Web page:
Conceptualization, assessment, and development of social skills

Social skills (i.e., the entire range of skills that promote effective functioning in interpersonal situations; interpersonal skills, social competencies) are of key importance in work and educational settings, as they predict relevant outcome criteria such as job performance and academic success. Thus, many organizations aim to identify and select individuals who excel in desired social skills (e.g., persuading others, showing compassion, staying calm). The prime methods for this are high-fidelity simulations such as assessment centers (ACs) as they can be used to evoke, observe, and evaluate individuals’ actual social behavior. This is based on the general idea that by observing behavioral expressions in several relevant situations (i.e., situations that call for specific behavioral responses), one can draw conclusions about individuals’ social skills. Such social skills should not be equated with other personality traits such as extraversion, agreeableness, and neuroticism, as social skills include what behaviors individuals are capable of (i.e., when it matters; "maximum performance"), while these other personality traits include more general behavioral tendencies ("typical performance").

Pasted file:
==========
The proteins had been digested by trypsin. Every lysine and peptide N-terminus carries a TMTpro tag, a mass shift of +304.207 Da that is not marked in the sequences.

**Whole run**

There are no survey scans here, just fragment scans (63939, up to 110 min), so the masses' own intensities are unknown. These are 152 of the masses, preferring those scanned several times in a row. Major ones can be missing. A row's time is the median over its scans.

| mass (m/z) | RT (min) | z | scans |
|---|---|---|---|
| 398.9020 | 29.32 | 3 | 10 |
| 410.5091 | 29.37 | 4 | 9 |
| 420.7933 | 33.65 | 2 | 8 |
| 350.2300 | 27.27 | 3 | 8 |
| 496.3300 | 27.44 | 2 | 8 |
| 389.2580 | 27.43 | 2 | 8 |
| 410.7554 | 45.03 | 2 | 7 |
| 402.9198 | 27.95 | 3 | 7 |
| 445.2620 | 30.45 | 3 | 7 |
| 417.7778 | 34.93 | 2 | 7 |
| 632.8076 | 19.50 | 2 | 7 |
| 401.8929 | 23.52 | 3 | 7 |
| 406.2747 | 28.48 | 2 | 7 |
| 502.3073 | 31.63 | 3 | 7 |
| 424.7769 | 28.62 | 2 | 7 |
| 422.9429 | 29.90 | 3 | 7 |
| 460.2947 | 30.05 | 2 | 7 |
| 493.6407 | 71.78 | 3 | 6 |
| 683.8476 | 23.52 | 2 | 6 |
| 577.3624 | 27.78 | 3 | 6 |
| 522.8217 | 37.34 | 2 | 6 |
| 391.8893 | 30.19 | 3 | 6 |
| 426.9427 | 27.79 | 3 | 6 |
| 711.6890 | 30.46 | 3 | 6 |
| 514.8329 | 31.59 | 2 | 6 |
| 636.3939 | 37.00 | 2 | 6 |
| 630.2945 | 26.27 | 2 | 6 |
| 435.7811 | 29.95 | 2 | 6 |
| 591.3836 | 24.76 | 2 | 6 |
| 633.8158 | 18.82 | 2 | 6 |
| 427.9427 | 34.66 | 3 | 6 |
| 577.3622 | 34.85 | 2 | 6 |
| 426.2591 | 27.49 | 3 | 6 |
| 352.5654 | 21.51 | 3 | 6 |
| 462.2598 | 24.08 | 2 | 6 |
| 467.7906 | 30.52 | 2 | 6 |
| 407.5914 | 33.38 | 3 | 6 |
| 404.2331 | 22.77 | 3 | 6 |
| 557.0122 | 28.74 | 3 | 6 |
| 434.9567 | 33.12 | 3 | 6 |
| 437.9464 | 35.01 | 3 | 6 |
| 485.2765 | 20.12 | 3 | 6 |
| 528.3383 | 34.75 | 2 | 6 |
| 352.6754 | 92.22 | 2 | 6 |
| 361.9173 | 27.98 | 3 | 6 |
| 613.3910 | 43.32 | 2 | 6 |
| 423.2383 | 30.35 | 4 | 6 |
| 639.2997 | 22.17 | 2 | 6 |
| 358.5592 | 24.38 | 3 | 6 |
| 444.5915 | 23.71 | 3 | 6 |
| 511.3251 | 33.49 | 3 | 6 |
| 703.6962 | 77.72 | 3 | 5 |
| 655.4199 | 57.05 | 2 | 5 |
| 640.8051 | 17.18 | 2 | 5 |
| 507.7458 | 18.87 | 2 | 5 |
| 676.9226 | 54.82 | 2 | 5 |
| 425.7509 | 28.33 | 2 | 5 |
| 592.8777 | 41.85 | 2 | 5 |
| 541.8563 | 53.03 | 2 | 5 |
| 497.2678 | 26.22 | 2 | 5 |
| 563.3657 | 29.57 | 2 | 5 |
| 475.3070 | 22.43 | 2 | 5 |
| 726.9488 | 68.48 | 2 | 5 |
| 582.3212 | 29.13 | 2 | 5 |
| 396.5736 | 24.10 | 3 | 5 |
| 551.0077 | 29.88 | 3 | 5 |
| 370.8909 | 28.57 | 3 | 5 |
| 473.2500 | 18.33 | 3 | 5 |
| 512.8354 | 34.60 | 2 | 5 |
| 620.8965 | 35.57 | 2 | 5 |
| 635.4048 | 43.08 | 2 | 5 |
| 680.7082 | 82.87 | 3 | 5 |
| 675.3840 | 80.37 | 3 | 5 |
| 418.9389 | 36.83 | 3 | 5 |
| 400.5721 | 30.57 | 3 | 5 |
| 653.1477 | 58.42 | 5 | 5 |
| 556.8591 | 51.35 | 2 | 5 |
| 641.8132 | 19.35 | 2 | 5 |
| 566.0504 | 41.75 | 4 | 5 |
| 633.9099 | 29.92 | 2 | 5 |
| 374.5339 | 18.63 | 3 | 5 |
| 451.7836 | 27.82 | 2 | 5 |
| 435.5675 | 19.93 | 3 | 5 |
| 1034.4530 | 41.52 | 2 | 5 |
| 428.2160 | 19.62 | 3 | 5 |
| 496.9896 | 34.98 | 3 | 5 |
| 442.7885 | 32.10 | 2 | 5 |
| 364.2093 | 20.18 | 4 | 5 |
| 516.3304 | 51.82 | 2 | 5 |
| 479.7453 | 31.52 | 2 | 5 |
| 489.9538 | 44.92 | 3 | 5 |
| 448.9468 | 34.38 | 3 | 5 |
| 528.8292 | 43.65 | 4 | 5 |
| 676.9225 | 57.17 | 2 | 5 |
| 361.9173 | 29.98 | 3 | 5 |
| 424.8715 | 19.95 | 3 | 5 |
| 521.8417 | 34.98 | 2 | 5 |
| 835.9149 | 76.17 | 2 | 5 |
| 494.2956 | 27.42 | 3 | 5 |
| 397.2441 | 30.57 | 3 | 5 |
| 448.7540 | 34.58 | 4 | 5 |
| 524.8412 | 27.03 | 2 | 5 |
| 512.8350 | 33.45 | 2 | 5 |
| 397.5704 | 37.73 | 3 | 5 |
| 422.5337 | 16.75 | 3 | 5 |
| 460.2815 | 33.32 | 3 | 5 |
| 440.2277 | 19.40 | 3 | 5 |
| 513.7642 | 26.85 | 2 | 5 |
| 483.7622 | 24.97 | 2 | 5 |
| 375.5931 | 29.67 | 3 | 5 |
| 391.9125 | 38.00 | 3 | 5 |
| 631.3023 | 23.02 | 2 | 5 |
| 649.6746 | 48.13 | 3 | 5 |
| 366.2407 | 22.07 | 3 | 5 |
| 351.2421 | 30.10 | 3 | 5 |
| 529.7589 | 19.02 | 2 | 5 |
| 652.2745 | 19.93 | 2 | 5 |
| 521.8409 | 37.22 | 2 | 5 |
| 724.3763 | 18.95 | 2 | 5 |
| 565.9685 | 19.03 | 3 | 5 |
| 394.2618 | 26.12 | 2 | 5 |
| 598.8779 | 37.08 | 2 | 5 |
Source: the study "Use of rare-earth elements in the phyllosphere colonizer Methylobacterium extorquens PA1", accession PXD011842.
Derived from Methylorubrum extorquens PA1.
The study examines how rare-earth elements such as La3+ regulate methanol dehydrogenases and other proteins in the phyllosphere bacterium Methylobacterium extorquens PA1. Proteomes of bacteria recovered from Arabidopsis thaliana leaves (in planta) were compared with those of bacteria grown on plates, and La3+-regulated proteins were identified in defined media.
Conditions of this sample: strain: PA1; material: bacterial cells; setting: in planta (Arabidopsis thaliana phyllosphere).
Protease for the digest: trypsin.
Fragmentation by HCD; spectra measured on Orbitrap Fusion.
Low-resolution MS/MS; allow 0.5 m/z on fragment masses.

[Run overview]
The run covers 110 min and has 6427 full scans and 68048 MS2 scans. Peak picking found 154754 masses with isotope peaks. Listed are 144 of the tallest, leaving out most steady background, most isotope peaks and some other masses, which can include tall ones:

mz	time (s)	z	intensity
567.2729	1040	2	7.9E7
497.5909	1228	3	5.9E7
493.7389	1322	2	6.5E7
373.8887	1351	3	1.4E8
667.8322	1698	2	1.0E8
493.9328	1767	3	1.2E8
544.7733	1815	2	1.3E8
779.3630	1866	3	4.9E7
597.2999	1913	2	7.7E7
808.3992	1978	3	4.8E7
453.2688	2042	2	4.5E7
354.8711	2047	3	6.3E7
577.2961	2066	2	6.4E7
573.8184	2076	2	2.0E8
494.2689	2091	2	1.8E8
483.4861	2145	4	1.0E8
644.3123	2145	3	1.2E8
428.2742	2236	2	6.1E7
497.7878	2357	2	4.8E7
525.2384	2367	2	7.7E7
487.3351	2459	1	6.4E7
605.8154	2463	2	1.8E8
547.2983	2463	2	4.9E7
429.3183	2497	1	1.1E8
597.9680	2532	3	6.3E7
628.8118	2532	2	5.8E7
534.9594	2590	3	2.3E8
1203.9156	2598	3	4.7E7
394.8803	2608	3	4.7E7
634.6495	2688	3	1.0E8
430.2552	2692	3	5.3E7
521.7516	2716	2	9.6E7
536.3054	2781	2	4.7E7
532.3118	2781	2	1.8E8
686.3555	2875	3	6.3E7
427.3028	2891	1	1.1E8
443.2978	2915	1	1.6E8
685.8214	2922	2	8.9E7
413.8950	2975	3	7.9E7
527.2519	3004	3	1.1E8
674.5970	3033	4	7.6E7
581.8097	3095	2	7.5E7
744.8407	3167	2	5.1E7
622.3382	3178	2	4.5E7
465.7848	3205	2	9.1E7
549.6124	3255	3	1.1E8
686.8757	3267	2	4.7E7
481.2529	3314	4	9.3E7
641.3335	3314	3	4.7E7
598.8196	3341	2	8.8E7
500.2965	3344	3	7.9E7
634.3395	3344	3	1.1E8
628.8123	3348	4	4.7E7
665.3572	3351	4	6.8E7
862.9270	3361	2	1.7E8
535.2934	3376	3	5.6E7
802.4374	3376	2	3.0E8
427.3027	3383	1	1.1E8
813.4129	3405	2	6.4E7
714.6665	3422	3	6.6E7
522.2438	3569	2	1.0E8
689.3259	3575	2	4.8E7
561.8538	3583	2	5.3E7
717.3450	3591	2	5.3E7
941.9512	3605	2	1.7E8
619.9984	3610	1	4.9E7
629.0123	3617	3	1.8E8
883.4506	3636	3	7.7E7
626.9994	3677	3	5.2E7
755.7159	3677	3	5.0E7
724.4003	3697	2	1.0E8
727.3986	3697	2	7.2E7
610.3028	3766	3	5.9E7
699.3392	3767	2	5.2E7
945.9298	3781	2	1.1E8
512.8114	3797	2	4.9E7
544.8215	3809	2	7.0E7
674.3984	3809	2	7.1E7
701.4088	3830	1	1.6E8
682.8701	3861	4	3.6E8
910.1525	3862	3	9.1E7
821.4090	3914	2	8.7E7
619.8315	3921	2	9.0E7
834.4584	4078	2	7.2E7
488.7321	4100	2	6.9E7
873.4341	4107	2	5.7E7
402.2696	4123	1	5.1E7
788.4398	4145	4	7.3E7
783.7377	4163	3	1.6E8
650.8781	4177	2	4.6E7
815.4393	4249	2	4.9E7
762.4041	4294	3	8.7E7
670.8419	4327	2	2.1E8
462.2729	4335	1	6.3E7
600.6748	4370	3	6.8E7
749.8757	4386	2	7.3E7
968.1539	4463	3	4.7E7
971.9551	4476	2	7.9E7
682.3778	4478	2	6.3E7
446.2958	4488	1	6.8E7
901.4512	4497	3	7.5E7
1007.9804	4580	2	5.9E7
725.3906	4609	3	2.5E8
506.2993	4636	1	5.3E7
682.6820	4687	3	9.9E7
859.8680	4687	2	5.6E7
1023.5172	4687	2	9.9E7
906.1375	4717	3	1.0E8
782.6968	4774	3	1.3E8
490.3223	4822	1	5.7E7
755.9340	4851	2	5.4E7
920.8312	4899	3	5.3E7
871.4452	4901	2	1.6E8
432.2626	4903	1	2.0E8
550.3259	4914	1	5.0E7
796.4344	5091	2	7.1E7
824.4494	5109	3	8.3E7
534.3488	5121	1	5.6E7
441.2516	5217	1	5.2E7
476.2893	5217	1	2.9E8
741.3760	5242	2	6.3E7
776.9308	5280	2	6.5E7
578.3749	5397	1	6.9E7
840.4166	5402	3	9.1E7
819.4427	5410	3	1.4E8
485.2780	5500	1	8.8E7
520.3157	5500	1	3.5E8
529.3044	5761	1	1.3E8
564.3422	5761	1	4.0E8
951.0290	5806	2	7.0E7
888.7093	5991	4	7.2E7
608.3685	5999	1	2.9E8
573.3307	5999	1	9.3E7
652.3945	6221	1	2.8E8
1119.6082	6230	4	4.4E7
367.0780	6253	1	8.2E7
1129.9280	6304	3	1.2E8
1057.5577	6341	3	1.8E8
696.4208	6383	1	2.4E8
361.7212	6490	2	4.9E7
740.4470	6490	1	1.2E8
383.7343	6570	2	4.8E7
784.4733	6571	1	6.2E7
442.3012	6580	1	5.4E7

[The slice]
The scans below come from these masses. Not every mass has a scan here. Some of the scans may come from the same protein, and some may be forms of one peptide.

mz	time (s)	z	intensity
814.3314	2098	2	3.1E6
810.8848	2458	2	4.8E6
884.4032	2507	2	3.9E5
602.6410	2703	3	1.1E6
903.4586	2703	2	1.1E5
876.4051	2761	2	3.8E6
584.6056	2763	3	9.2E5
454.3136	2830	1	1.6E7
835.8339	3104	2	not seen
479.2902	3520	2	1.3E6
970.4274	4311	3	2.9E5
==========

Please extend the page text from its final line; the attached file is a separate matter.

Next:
As there are uncountable labels used for different social skills our research foremost focuses on identifying overarching dimensions of social skills that can be differentiated and distinctively assessed. For this, we combine top-down approaches (“What are desirable social skills?”) with bottom-up analyses (“Which social skill manifest at the behavioral level?”). Our behavioral research shows that there are three core dimensions of social skills that can be differentiated. These include:

•    Social skills related to Agency:

Individuals with a high level of Agency skill know in which situations assertive, self-confident, decisive, and energetic behavior is appropriate and  can also act accordingly.

•    Social skills related to Communion:

Individuals with a high level of Communion skill know in which situations warm-hearted, loving, friendly, and compassionate behavior is appropriate and can also act accordingly.

•    Social skills related to Interpersonal Resilience:

Individuals with a high level of Interpersonal Resilience skill know in which situations it is important to keep their emotions under control and can also act accordingly.

Within our studies we focus on (a) different methods of assessing these social skills (e.g., via classic behavioral observation, via situational judgment tests), (b) identifying situations that are suited to evoke individual differences in these social skills, and (c) ways to train and develop these social skills. For our project that focuses on assessing future medical students’ social skills see here.